In 1828, when Ngati Maru of Thames destroyed Otamataha pa at Te Papa, Tauranga, they left intact only the dwelling of the renowned and greatly feared tohunga Tahu. Nothing is known of Tahu's birth and parentage, but he was almost certainly from Ngai Tukairangi and Ngati Tapu, hapu of Ngai Te Rangi, who lived respectively at Otamataha pa and on the neighbouring land at Te Papa. Tahu became an inquirer after Christianity when he associated himself with the CMS mission station established by W. R. Wade at Te Papa in August 1835. From May 1836 to January 1838 the station was cared for by missionaries who, because of the war between Ngai Te Rangi and Te Arawa, did not have their families with them. Tahu assisted these missionaries. As one of the owners of the land on which the mission stood, he signed the deeds of conveyance of the land to the missionary A. N. Brown (acting on behalf of the CMS), in two lots, in 1838 and 1839.
On Good Friday, 29 March 1839, Tahu was baptised by Brown, taking the names Matiu Parakatone. In a remarkable gesture Matiu Tahu publicly renounced his powers as tohunga by placing on his head a vessel in which food had been cooked. He moved soon after to Otumoetai pa, where he worked as a mission teacher until the early 1850s, when he and his wife, Makareta Aneta Poho, shifted to Ohuki. Confirmed by Bishop G. A. Selwyn on 30 March 1846, he became Brown's most trusted teacher. Matiu Tahu accompanied Brown on missionary visits to Taupo in 1841 and to Ruatoki in 1846; and on his own missionary journeys he travelled to Thames in 1842 and Matamata in 1849. In April 1851 he accompanied Brown and a large party of Ngai Te Rangi, led by Hori Kingi Tupaea, to Thames to make peace with Ngati Maru. There, on Sunday 12 April, he preached to the assembled tribes from John 17:12. On these journeys Matiu Tahu and Brown often discussed the state of the country and compared Maori and English characteristics and customs, as on an 1846 trip: ' "You are not satisfied with us", remarked the old man [Matiu], "and you often express a fear that our religion is only lip service, that it has no root in our hearts. You forget what we were and what we have thrown away – our cannibalism, our murders, our infanticide, our Tapus, which were Gods to us. What prevents our return to these things but Religion?" '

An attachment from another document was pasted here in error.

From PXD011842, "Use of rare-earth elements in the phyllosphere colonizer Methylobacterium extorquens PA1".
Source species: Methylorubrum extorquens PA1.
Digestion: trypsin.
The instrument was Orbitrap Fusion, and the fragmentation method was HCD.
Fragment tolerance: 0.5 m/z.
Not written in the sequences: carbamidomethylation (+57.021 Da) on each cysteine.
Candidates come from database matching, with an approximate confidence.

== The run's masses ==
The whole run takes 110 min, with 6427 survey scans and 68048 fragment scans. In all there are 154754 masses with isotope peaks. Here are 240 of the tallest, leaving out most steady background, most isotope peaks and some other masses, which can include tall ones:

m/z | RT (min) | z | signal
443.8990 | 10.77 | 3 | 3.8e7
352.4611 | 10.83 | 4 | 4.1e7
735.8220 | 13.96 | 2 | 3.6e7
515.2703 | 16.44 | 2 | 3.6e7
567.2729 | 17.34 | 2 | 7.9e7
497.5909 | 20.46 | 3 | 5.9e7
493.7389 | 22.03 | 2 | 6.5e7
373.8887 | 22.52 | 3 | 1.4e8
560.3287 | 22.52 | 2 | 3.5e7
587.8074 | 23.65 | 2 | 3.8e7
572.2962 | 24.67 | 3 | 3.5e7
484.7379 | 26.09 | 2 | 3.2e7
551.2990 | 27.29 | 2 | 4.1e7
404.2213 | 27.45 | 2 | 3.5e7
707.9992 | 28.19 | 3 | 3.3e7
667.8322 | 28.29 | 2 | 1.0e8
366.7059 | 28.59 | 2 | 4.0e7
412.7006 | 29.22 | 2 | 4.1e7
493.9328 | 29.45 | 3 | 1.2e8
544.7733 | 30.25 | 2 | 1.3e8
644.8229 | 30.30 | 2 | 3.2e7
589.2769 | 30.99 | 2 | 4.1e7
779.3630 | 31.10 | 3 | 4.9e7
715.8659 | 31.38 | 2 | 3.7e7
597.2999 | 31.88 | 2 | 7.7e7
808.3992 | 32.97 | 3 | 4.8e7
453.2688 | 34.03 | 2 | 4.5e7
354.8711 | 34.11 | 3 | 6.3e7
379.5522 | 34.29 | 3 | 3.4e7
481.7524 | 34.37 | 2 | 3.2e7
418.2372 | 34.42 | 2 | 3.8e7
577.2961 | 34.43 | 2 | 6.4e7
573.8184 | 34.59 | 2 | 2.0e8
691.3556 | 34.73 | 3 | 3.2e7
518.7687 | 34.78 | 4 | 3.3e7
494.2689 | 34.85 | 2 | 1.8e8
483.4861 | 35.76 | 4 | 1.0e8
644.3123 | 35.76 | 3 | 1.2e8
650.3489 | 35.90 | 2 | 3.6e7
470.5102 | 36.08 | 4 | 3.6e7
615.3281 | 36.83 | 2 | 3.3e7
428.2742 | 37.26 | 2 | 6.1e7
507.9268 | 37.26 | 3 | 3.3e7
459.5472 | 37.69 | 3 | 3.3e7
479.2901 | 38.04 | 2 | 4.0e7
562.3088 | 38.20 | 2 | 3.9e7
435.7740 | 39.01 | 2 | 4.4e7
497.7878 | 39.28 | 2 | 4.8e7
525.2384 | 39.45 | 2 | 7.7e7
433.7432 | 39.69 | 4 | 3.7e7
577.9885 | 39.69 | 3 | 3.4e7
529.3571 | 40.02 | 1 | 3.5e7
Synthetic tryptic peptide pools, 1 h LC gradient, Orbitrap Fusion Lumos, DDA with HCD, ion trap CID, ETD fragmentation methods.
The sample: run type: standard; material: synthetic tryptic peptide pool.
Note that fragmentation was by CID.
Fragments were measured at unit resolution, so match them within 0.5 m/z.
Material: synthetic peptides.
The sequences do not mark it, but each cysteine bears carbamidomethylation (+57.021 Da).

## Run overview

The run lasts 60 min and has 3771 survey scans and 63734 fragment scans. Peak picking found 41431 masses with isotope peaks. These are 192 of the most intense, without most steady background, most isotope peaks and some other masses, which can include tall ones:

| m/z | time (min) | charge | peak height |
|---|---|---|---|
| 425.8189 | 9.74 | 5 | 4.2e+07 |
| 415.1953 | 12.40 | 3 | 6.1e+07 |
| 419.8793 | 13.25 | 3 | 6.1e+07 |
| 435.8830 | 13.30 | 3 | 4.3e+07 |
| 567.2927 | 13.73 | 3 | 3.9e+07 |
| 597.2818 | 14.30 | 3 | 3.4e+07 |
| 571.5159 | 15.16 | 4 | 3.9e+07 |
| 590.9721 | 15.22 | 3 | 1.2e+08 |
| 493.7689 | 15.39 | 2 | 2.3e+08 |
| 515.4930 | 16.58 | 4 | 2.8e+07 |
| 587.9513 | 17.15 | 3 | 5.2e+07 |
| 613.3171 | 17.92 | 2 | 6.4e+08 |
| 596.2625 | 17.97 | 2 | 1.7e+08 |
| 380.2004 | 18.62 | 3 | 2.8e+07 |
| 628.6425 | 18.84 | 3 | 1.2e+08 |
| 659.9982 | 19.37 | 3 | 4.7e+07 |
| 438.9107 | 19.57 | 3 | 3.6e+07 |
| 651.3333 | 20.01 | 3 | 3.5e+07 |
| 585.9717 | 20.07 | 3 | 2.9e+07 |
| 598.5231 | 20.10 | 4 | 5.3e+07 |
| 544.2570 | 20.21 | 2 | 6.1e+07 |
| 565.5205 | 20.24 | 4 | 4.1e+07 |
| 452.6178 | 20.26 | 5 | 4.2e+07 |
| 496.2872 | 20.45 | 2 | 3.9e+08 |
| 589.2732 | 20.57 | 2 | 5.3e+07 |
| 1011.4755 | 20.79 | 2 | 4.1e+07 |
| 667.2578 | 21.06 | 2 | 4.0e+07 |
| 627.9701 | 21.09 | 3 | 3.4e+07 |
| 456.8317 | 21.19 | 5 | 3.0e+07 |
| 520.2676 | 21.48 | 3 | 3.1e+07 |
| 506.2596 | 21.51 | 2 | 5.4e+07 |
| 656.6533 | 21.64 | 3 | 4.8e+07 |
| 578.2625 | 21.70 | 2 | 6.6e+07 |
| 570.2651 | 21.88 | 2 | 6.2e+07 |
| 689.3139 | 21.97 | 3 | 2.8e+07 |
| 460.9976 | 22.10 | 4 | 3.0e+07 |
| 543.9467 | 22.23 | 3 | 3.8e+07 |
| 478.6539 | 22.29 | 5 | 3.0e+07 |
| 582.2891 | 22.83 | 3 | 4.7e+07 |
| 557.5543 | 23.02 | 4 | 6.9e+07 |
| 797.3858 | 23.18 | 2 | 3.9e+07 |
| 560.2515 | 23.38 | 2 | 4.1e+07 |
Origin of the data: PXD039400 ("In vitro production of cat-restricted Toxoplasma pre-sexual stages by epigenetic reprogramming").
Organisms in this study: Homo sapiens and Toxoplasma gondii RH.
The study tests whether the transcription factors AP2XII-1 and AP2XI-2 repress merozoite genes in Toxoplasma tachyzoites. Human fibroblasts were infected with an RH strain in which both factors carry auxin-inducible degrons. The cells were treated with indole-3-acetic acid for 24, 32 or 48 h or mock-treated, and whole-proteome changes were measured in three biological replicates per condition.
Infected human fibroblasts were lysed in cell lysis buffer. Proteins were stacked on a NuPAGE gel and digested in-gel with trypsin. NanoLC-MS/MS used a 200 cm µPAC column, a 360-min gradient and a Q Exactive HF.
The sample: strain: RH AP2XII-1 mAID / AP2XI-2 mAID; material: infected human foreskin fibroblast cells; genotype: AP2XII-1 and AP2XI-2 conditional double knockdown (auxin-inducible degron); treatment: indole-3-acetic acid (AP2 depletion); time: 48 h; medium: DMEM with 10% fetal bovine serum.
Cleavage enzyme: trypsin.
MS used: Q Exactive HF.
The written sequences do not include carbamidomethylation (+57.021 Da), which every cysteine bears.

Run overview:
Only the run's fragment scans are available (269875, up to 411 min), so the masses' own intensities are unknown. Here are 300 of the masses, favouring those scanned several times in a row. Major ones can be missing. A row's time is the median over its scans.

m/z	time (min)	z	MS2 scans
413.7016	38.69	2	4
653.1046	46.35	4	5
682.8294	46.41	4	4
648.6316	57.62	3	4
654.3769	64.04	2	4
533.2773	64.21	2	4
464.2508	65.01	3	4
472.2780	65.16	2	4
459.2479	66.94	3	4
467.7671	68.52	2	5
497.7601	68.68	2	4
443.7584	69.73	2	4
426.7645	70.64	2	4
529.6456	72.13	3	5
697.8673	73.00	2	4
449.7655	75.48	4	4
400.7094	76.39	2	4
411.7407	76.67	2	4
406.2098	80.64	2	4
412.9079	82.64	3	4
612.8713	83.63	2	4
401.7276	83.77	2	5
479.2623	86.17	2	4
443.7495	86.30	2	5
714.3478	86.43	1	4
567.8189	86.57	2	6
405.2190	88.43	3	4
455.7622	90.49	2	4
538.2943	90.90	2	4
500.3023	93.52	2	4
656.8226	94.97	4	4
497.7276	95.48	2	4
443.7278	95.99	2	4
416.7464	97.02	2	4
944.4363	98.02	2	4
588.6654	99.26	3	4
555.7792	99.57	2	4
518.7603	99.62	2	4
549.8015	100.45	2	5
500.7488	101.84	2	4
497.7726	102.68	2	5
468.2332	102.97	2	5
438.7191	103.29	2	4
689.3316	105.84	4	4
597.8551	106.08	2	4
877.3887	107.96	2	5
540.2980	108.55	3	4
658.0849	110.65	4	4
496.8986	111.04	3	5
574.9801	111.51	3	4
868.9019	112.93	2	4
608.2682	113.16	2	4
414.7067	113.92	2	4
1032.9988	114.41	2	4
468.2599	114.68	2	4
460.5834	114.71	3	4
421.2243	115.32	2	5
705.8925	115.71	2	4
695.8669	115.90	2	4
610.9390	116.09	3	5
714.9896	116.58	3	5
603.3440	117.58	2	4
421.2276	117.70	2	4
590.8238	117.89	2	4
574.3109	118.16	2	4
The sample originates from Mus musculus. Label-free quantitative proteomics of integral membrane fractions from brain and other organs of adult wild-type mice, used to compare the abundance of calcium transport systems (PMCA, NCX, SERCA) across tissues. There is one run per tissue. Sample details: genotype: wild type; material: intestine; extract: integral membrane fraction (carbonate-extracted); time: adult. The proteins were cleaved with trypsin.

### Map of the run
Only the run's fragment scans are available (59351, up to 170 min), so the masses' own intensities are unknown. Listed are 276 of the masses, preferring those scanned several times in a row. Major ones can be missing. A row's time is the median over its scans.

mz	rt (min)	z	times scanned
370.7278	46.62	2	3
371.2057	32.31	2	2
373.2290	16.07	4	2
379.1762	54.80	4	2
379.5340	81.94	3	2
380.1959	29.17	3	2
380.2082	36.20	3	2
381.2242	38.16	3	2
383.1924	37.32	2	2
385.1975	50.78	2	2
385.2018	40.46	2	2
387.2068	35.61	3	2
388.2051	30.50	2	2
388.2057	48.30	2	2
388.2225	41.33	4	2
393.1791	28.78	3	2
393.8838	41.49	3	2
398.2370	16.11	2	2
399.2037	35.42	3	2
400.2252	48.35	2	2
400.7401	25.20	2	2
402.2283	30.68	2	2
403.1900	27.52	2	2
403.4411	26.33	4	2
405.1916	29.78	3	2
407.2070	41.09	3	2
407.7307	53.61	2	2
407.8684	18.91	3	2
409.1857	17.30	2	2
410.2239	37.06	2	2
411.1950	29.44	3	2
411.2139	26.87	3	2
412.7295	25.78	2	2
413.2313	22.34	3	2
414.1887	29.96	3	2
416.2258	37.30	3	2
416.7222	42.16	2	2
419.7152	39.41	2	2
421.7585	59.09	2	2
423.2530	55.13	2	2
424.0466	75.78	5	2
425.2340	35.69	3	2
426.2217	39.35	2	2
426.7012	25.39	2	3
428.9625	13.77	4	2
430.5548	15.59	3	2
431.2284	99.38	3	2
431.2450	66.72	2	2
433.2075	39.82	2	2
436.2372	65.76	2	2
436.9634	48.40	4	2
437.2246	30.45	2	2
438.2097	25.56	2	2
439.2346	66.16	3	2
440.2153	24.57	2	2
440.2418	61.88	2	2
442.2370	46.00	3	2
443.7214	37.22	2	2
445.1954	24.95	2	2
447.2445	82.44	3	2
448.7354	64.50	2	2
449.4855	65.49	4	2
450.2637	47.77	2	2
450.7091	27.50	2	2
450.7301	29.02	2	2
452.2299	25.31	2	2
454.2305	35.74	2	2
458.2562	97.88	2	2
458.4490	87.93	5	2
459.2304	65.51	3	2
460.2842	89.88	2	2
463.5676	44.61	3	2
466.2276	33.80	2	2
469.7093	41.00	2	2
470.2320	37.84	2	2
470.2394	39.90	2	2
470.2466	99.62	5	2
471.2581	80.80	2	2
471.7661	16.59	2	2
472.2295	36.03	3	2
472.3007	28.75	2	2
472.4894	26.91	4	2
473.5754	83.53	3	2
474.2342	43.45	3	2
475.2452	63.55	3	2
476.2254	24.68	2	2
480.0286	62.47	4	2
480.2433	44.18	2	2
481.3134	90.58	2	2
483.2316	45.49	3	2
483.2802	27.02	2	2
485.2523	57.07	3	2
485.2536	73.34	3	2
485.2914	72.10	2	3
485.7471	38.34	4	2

Matiu Tahu was a leading spokesman of his people. He gave sound advice to Brown during political crises such as the 1852 dispute with Te Arawa over Motiti Island. Well versed in the traditions of the Maori, he spoke freely about them to the missionaries W. R. Wade, A. N. Brown and J. A. Wilson, and to visitors such as the missionary William Colenso and Lady Mary Martin, all of whom recorded something of their conversations with him. Wilson described him in 1837 as 'a short, strong built man of about 45 years of age, round headed and rather bald; his face plain, good natured and intelligent'. Lady Martin found him a gentleman in 'manner, thought and action', and CMS missionary William Williams remembered him as 'full of life and energy'.
Matiu Tahu died at Ohuki, Tauranga, in late 1863 or early 1864. He left no family; his wife had predeceased him by a week or two, and his adopted daughter, Harete Paraone (named after Charlotte Brown), of whom he was very fond, had died in 1847. Matiu Tahu had been an invaluable support to Brown for nearly 25 years. Brown acknowledged this in a generous tribute to the 'good old man', who had been 'most indefatigable in instructing his countrymen'.